After what looks to have been the warmest winter on record in the UK, the Met Office now seem pretty sure that we're going to have a colder than normal March. Brrrrrrrrr - I'm still in my long-johns!
My Magnolia buds have been thinking of opening for two weeks now, so they'll have to press the pause button, and the frogspawn that was laid in mid February may go into slow-motion development.
In this topsy-turvy world, nature just has to cope as best it can and let all those survival instincts guide them through, And, of course, anything we can do to lend a helping hand gives them just a bit more of a fighting change.
I'm sure many of you are beginning to enjoy the lengthening days and starting to sow your tomatoes and getting the garden shipshape. Here are three key things to do in the wildlife-friendly garden in March:
1. Sow cornfield annuals. We'd love everyone who hasn't yet tried this to give it a go. All it takes is to prepare a large pot or patch of ground and scatter some annual flower seeds on the surface, whether it be a 'cornfield annual seed mix' with poppies and Cornflower, or something a little more exotic.
Here's a pot I did last year, sowing in early spring...
...to a green 'salad' by early May for the effort of just the occasional water...
...to a bouquet of Corn Chamomile, Cornflowers and Corn Marigold by July.
Check out here for my more detailed blog.
2. Complete any pruning. With birds now actively seeking nestsites, the last thing you want to do is go snip snip snip and find you've exposed an incubating bird to the elements. Dunnocks and House Sparrows have already been busy with nesting material in my garden, although Robins and Song Thrushes will no doubt be already raising a brood in many places around the country. It's then away with the hedge clippers until September.
3. Keep feeding the birds. Finches in particular can find it tough going in March, given that nature's cupboard is now largely bare.
And listen out for those first Chiffchaffs returning from the winter-sun holidays. It may be a rather nondescript little olive bird but that song, which also gives it its German name 'Zilp Zalp' and Dutch 'Tjiftjaf', is an instant giveaway and a real sense that spring is on the move. When that happens, maybe those long johns can finally come off!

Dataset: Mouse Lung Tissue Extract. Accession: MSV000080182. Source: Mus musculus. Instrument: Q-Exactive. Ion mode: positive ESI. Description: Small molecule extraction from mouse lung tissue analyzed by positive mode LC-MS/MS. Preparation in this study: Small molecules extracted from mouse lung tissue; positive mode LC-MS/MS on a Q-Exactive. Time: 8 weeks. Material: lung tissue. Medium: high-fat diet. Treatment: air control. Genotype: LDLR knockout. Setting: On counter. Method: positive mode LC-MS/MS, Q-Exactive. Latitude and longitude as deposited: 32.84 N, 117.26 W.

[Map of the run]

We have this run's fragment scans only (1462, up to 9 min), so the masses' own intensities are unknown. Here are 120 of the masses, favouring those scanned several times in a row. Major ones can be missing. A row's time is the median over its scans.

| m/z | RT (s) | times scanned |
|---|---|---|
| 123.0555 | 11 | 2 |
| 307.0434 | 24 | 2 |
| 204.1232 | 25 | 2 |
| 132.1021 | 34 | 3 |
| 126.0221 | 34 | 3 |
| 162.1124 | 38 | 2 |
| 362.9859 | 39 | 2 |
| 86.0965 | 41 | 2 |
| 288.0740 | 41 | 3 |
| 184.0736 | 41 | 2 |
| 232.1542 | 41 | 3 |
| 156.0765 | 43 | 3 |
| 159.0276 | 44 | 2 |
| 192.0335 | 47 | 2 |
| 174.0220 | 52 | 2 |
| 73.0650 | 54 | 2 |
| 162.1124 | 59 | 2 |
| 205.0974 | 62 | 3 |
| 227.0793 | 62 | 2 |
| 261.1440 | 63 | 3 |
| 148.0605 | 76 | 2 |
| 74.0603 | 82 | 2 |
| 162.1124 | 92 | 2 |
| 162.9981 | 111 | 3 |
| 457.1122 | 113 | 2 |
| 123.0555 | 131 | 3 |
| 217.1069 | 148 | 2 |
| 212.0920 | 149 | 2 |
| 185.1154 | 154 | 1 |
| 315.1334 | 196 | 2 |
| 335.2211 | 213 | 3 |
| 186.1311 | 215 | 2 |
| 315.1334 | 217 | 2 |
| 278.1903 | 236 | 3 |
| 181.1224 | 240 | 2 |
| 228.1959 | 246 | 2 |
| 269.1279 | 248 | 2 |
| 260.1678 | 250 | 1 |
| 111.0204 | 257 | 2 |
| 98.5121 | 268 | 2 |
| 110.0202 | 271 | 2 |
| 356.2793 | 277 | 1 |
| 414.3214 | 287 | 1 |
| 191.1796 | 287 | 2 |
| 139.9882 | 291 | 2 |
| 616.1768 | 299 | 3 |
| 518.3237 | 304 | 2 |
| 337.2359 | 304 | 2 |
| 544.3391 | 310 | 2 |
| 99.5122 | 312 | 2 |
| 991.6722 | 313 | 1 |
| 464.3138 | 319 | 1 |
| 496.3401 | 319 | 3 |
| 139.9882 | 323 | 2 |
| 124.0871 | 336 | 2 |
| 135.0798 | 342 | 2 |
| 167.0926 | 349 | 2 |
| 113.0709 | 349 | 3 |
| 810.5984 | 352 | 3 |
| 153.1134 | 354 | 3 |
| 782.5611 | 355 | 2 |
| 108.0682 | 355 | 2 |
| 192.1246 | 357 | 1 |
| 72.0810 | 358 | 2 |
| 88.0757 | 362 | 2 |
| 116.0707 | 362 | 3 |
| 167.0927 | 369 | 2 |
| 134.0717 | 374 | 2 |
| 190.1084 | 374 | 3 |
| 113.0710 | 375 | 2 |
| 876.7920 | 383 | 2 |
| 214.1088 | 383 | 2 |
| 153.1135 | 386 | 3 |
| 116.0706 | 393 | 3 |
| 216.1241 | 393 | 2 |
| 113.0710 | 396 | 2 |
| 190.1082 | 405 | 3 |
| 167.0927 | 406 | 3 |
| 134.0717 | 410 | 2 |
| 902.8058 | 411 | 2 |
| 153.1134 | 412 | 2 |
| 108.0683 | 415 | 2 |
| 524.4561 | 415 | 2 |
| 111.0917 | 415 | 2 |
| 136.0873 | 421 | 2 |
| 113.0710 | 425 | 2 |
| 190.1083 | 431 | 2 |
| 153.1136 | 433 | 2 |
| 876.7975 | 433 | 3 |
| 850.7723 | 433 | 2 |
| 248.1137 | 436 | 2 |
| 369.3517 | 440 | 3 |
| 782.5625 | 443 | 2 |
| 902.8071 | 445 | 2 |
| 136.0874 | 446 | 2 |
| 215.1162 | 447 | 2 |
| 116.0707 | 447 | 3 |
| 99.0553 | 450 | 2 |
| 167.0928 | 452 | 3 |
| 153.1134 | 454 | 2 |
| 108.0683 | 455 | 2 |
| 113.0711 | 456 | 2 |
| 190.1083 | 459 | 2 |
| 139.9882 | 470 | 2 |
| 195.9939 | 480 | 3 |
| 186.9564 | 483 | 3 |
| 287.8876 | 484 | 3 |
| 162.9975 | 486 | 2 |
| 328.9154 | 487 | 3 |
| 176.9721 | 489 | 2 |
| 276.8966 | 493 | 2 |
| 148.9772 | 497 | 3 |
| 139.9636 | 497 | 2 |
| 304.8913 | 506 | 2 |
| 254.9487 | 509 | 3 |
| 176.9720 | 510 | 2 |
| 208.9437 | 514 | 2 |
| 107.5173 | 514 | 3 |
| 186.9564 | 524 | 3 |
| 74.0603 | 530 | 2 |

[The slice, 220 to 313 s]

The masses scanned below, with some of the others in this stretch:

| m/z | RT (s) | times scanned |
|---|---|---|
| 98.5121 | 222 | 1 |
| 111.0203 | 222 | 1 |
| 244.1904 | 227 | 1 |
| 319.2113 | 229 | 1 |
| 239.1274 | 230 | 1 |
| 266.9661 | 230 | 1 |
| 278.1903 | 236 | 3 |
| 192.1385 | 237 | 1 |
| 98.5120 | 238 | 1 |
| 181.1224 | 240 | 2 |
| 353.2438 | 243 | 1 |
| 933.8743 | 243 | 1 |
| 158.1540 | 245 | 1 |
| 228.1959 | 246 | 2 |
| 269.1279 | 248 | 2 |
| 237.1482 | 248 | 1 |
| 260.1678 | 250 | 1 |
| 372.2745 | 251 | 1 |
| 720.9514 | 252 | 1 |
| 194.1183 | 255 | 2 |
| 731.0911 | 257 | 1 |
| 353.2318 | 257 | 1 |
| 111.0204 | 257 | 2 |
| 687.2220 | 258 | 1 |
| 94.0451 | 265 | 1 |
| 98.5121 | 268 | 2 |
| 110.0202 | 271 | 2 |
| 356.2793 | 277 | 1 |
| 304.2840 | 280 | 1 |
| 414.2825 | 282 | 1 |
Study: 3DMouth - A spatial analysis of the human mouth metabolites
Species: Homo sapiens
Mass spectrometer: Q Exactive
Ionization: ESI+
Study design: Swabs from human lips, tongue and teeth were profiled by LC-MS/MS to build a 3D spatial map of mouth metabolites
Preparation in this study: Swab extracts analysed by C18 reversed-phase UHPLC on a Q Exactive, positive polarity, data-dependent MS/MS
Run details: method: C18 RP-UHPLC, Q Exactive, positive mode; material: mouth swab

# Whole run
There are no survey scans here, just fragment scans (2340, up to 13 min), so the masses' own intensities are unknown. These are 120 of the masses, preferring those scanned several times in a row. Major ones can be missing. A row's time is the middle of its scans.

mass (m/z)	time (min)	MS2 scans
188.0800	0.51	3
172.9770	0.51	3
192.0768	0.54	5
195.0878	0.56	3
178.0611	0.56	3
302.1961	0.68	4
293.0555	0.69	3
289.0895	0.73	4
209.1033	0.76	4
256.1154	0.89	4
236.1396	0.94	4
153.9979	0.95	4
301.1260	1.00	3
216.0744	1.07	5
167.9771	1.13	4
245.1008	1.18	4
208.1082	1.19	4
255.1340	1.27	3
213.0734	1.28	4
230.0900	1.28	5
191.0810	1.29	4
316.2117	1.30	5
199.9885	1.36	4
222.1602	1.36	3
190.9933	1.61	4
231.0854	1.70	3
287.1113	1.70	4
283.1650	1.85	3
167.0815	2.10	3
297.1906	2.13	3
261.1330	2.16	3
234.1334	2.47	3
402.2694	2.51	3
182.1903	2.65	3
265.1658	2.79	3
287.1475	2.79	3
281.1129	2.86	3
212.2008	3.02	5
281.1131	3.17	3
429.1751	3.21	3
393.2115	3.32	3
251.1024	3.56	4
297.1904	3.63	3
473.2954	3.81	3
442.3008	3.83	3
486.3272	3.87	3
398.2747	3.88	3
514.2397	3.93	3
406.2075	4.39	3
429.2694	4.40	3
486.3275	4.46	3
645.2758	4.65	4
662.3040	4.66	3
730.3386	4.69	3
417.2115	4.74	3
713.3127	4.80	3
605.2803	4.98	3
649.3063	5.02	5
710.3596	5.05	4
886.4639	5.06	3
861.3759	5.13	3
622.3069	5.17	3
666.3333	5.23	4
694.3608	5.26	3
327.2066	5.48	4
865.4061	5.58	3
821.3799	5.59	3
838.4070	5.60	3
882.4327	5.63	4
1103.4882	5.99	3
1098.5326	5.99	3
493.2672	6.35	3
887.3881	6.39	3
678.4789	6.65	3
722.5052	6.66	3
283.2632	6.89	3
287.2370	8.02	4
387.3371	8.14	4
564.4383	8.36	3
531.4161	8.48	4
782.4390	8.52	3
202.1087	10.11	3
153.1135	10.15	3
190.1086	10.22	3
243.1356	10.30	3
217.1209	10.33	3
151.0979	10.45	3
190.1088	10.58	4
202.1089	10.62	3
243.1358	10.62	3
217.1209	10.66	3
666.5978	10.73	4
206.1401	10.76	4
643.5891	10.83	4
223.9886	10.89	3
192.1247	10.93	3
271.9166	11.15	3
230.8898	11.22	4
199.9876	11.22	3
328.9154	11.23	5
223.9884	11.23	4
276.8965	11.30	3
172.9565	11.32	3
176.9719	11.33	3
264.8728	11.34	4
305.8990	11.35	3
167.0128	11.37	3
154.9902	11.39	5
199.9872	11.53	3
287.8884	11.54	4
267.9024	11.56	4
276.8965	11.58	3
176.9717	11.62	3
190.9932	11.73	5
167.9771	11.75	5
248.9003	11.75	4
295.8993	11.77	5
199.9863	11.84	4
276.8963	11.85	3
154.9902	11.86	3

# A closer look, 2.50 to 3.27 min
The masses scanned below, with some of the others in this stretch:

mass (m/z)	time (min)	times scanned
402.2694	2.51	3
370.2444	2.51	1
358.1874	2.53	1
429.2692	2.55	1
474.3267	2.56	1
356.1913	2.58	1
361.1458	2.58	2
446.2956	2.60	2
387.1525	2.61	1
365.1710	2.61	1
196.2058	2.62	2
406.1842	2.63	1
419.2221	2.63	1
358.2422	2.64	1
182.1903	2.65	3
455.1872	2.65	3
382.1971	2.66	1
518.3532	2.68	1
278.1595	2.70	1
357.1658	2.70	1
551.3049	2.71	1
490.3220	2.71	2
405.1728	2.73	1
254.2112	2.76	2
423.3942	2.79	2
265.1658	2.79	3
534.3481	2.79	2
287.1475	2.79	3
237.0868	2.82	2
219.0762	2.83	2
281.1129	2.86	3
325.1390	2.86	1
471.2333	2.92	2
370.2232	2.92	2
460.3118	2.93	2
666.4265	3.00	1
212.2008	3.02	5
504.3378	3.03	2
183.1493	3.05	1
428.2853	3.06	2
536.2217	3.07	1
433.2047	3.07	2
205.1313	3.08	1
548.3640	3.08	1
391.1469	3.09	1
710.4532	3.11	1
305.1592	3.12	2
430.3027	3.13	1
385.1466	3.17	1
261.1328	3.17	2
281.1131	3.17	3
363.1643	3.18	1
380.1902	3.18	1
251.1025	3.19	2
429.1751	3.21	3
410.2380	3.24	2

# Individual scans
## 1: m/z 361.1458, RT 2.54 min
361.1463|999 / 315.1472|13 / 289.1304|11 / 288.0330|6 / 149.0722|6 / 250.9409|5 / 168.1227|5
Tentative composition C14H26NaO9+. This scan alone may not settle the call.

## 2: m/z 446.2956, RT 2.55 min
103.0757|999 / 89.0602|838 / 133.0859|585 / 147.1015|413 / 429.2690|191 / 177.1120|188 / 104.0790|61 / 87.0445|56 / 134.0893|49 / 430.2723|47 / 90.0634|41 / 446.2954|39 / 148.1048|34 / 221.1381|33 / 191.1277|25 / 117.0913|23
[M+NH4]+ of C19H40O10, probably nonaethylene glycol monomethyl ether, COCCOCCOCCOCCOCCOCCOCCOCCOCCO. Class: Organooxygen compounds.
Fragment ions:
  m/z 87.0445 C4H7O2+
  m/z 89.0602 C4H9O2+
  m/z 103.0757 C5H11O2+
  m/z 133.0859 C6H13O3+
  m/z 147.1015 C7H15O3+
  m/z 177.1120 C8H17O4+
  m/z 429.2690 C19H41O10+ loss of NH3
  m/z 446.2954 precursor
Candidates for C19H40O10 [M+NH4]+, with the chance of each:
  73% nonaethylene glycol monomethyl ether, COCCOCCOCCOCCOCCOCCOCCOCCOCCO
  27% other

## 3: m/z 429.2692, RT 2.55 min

Don't you love things that are quick and easy? And when it comes to wildlife gardening, beds of pollinator-friendly annuals must rank up there for creating the best return for your effort - what Richard Brown, whose garden featured in the latest Nature's Home, affectionately calls 'floral bolognese'.
I never used to be that taken with them - herbaceous perennials were what rocked my boat. But then Nigel Dunnett at Sheffield University started experimenting with various seed mixes, creating amazing colour combinations and long flowering times.
These mixes really came to prominence at the Olympic Park (below), which I was fortunate enough to see and photograph first-hand and was just as exciting as seeing Tim Daley win his bronze medal (both were VERY exciting!). Now every major seed company does their version.
Doing it in a pot is fine, but if you have the space it is always worth sowing on a larger scale as more wildlife is likely to find it. Last year, I had a large bare area I needed to fill quickly, so with a quick rotavate (2 hours), seed sow (30 minutes) and occasional water (2 hours), I then had weeks and weeks of pleasure for the most.
As long as you have a good, weed-free starting point with a fine tilth, it's hard (although not impossible!) to go wrong. Mid March through April is the perfect time to sow, so I'd love you to get a packet and give it a go and let us know how you get on.
Check those packets carefully - they should be made up of annual flowers, NOT 'meadow wildflowers' (which are where perennial flowers grow in among grasses). And if you want something that is an authentic version of the cornfields of yore, Google on 'cornfield annual mix' and you'll get combinations of Common Poppy, Corn Marigold, Corn Chamomile, Corncockle, and the electric Cornflower. Then again, why not try something more exotic as I did below in a pot - your very own delicious bolognese to your own taste!
I knew when I took on an acre of garden that I might get some visitors that were inconceivable in a smaller garden, but even so I didn't expect that it would be big enough to attract the attentions of this lovely boy.
Yes, over the last week I've been lucky enough to be visited by a male Kestrel. At first, we saw him a couple of times hovering over 'the meadow' (which is still a long way from becoming a meadow!).
But in the last couple of days, he has taken at intervals to sitting proudly on top of the Norwegian Spruce (blithely ignoring the protestations of the local Magpie pair) or, on occasion dropping down to the pond for a bathe or the path to pick up some morsel or other.
But the thing he really seems to like doing is hunting the 'Northern Hills'. This is where I stacked logs and covered them with soil, and where a number of rodent holes have now appeared!
I don't know if you feel you see fewer Kestrels these days 'wind-jamming' over motorway verges, but the RSPB has been concerned about declines in the UK's population in recent years. A study has been looking into possible causes of this, and preliminary results point to changes in agricultural practices and increased use of rodenticides.
For now, I just glad that my garden is giving a bit of succour to this male, and I hope that he's spotted my Kestrel box (which I thought was a very long-shot originally), and that he's got a lady Kestrel in mind to show it to!